I like to watch Bill Maher. Please do not read that to mean I agree with everything Bill Maher believes. He is a comedian. But he makes a lot of good points about the way our government conducts its business, he has diverse and ultra intelligent panelists, and his jokes about American culture are very silly. Now. I have a major issue with Mr. Maher. The way he SOMETIMES speaks about and toward women. He sort of has a flippant attitude that I find annoying at best and at worst completely unacceptable. His greatest offense in my opinion was when he suggested that Elizabeth Edwards didn't need to out John Edwards so publicly just because he cheated her during his campaign, impregnated another woman, and lied about it, all while she was dying of cancer.
What the hell!? Good thing Melissa Harris-Perry was on the panel that day and responded to him with this little quip:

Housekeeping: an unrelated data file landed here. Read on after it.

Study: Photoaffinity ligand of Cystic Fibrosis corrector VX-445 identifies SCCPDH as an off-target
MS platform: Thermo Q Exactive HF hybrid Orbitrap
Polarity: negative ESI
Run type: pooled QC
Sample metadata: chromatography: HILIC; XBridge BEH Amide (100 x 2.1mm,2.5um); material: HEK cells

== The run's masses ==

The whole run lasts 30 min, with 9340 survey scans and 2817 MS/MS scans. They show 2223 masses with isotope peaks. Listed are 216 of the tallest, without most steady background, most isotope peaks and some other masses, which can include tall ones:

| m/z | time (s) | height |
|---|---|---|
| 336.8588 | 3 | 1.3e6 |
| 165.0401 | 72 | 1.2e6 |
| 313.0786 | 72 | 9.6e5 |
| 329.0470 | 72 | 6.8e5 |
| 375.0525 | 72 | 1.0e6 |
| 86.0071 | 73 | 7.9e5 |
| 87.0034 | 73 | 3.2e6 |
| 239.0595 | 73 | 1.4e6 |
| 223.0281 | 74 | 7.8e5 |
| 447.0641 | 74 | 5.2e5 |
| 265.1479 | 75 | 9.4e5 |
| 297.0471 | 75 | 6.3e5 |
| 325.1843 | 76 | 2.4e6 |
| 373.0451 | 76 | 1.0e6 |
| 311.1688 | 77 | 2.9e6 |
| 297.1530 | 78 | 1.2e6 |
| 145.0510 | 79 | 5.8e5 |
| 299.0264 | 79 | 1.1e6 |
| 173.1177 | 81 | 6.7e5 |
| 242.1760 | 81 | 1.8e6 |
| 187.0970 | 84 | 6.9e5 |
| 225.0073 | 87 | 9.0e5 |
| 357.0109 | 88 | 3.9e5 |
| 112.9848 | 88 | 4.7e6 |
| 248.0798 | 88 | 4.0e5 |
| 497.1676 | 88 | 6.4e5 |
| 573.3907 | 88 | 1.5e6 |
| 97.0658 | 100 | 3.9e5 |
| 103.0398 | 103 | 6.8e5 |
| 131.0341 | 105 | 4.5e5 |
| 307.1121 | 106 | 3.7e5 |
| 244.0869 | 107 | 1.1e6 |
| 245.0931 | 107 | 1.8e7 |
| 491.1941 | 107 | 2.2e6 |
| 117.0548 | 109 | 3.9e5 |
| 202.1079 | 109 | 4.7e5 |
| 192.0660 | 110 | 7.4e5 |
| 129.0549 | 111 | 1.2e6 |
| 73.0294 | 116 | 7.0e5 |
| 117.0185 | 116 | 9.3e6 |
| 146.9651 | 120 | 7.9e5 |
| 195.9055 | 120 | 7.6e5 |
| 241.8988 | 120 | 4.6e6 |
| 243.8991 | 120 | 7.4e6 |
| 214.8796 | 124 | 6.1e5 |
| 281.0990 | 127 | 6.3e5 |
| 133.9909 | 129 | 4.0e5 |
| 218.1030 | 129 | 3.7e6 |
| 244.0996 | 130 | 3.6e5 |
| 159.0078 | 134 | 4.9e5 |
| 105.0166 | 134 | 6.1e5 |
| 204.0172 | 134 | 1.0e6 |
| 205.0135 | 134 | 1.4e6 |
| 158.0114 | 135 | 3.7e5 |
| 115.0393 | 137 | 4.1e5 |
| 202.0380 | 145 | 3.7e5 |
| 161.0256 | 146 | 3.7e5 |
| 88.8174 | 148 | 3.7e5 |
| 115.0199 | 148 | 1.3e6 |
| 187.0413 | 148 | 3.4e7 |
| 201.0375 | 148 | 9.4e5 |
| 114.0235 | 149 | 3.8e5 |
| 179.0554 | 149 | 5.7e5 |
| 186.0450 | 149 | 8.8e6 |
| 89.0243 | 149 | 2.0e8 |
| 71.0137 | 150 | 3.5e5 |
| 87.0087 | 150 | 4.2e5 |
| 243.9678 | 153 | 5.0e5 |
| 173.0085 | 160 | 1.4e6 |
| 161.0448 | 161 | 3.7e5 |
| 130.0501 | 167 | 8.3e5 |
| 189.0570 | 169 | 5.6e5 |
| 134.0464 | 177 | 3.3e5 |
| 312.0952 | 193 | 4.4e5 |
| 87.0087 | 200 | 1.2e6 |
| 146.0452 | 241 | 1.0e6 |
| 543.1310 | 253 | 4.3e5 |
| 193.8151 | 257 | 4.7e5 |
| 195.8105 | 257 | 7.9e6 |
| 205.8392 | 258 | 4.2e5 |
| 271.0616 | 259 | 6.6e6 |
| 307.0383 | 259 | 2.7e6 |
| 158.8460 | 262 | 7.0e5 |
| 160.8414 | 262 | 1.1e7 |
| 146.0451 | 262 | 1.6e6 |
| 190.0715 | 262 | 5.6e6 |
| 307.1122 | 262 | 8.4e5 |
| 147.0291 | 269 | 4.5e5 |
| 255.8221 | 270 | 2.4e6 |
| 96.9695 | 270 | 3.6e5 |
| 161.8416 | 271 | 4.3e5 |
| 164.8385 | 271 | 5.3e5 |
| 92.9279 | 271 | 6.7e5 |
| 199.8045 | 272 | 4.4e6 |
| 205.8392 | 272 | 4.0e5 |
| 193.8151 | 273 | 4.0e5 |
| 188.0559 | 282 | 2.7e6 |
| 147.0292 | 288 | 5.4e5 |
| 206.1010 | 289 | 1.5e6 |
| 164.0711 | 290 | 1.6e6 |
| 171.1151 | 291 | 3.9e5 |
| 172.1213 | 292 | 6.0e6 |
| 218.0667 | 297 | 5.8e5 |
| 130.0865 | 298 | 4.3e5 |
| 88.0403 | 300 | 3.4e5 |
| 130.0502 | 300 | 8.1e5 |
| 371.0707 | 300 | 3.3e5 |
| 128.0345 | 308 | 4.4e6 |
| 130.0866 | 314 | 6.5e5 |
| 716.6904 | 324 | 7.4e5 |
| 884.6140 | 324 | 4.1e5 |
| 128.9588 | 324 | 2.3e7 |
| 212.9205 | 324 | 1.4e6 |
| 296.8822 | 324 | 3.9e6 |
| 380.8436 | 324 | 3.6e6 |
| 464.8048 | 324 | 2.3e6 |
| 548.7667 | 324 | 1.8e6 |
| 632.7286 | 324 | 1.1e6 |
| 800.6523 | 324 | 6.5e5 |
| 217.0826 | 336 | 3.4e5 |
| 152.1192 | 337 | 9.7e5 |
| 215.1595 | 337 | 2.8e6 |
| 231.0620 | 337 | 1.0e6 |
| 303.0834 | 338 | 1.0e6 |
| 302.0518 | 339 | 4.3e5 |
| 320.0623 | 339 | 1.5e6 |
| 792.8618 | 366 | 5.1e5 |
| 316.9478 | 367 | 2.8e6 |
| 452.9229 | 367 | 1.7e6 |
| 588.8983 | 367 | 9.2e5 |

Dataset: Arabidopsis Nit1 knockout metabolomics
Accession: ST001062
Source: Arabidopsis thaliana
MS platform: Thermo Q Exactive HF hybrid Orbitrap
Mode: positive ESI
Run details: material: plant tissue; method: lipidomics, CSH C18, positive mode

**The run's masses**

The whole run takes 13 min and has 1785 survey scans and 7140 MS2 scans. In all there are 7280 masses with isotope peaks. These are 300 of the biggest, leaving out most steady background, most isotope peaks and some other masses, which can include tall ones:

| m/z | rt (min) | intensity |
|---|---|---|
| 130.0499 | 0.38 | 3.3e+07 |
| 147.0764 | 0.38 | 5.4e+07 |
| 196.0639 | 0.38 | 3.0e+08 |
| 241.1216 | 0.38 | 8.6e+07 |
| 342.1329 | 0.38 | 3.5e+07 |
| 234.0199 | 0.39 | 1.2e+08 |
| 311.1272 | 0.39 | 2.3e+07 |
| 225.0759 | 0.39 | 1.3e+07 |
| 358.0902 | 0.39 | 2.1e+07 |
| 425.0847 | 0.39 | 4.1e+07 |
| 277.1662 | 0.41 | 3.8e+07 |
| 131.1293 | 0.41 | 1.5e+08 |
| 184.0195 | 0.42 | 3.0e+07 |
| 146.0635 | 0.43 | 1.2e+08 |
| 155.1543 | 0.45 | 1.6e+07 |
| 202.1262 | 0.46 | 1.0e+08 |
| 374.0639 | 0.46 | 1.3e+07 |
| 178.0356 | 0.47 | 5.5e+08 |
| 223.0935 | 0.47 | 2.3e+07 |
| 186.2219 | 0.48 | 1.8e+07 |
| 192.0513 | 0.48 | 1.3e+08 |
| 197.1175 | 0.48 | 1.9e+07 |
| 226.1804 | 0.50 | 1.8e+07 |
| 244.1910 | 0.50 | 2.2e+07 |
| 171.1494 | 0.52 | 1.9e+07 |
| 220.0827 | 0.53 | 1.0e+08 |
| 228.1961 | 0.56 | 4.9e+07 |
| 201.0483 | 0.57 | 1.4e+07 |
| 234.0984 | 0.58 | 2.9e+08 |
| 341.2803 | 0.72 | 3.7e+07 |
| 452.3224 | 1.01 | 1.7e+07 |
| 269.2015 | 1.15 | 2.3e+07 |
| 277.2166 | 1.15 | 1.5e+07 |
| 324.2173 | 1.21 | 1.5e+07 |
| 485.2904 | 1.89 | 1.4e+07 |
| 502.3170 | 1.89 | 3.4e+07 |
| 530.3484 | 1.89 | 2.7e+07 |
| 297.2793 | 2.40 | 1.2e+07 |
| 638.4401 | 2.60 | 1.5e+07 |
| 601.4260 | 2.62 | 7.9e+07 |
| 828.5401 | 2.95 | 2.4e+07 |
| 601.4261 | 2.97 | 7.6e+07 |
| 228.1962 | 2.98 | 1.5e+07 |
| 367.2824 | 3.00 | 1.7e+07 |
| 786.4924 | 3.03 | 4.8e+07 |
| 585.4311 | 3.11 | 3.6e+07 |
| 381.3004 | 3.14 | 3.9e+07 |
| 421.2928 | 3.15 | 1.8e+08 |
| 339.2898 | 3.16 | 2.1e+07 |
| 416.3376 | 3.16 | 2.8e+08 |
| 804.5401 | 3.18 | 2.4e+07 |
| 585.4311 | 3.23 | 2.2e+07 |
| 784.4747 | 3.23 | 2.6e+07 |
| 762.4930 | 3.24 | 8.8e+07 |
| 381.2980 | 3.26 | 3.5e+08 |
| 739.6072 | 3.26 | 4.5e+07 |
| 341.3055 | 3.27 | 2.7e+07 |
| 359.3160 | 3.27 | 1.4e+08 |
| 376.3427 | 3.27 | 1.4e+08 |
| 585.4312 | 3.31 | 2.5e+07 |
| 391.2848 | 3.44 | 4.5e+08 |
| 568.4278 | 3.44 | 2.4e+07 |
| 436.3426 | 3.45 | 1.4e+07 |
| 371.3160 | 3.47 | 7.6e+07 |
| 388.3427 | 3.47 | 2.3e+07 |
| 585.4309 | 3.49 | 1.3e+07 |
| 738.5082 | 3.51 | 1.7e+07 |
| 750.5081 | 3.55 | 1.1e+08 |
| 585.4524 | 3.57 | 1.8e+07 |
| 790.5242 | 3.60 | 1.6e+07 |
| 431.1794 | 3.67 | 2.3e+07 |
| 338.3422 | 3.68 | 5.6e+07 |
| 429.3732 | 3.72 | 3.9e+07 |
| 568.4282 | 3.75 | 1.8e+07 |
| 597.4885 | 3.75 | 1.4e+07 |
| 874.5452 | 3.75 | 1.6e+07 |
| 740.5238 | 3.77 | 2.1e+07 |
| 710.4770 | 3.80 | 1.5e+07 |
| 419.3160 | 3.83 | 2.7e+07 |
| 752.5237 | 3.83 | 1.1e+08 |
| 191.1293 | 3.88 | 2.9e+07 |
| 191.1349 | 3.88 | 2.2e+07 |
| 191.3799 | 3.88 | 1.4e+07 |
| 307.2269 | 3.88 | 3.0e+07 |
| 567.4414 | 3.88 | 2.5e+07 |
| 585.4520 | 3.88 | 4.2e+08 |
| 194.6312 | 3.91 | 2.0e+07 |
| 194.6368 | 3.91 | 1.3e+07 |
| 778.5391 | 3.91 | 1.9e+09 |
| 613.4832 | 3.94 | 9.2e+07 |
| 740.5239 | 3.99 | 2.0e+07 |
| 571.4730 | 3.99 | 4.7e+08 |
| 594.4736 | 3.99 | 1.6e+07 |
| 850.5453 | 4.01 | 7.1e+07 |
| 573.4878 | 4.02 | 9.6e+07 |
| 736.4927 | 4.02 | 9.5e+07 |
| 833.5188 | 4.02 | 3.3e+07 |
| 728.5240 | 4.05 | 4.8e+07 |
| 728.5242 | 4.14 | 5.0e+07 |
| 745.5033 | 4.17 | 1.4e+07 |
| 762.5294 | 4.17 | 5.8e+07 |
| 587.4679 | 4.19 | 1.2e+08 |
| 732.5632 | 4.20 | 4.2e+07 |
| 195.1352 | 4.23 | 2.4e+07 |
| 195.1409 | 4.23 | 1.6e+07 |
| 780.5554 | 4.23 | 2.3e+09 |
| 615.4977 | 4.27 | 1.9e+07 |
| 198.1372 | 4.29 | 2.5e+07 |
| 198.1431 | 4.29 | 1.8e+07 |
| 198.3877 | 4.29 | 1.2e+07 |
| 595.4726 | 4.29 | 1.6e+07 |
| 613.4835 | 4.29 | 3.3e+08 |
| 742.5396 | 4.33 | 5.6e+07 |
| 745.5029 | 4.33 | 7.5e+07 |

"Indeed, she was not the "good wife" and thank god."How could he say that? Well, his "woman problem" as it is being referred to by certain groups was pointed out to him directly this past week by none other than Ann Coulter. She called him a misogynist to his face. This peaked my interest because I really do like when I find a redeeming characteristic from a totally terrifying person, but alas Ann! You've failed me yet again after I simply Wikipedia'd you and read this quote you are credited with:
"If we took away women's right to vote, we'd never have to worry about another Democrat president. It's kind of a pipe dream, it's a personal fantasy of mine, but I don't think it's going to happen. And it is a good way of making the point that women are voting so stupidly, at least single women."Yep. A single woman who is a political pundit and a bestselling author holds the personal dream that women should have their voting rights revoked and then has the audacity to toss the M word at someone else. OK. I mean I know she is crazy and is mostly just shocking for the sake of being shocking, but come on!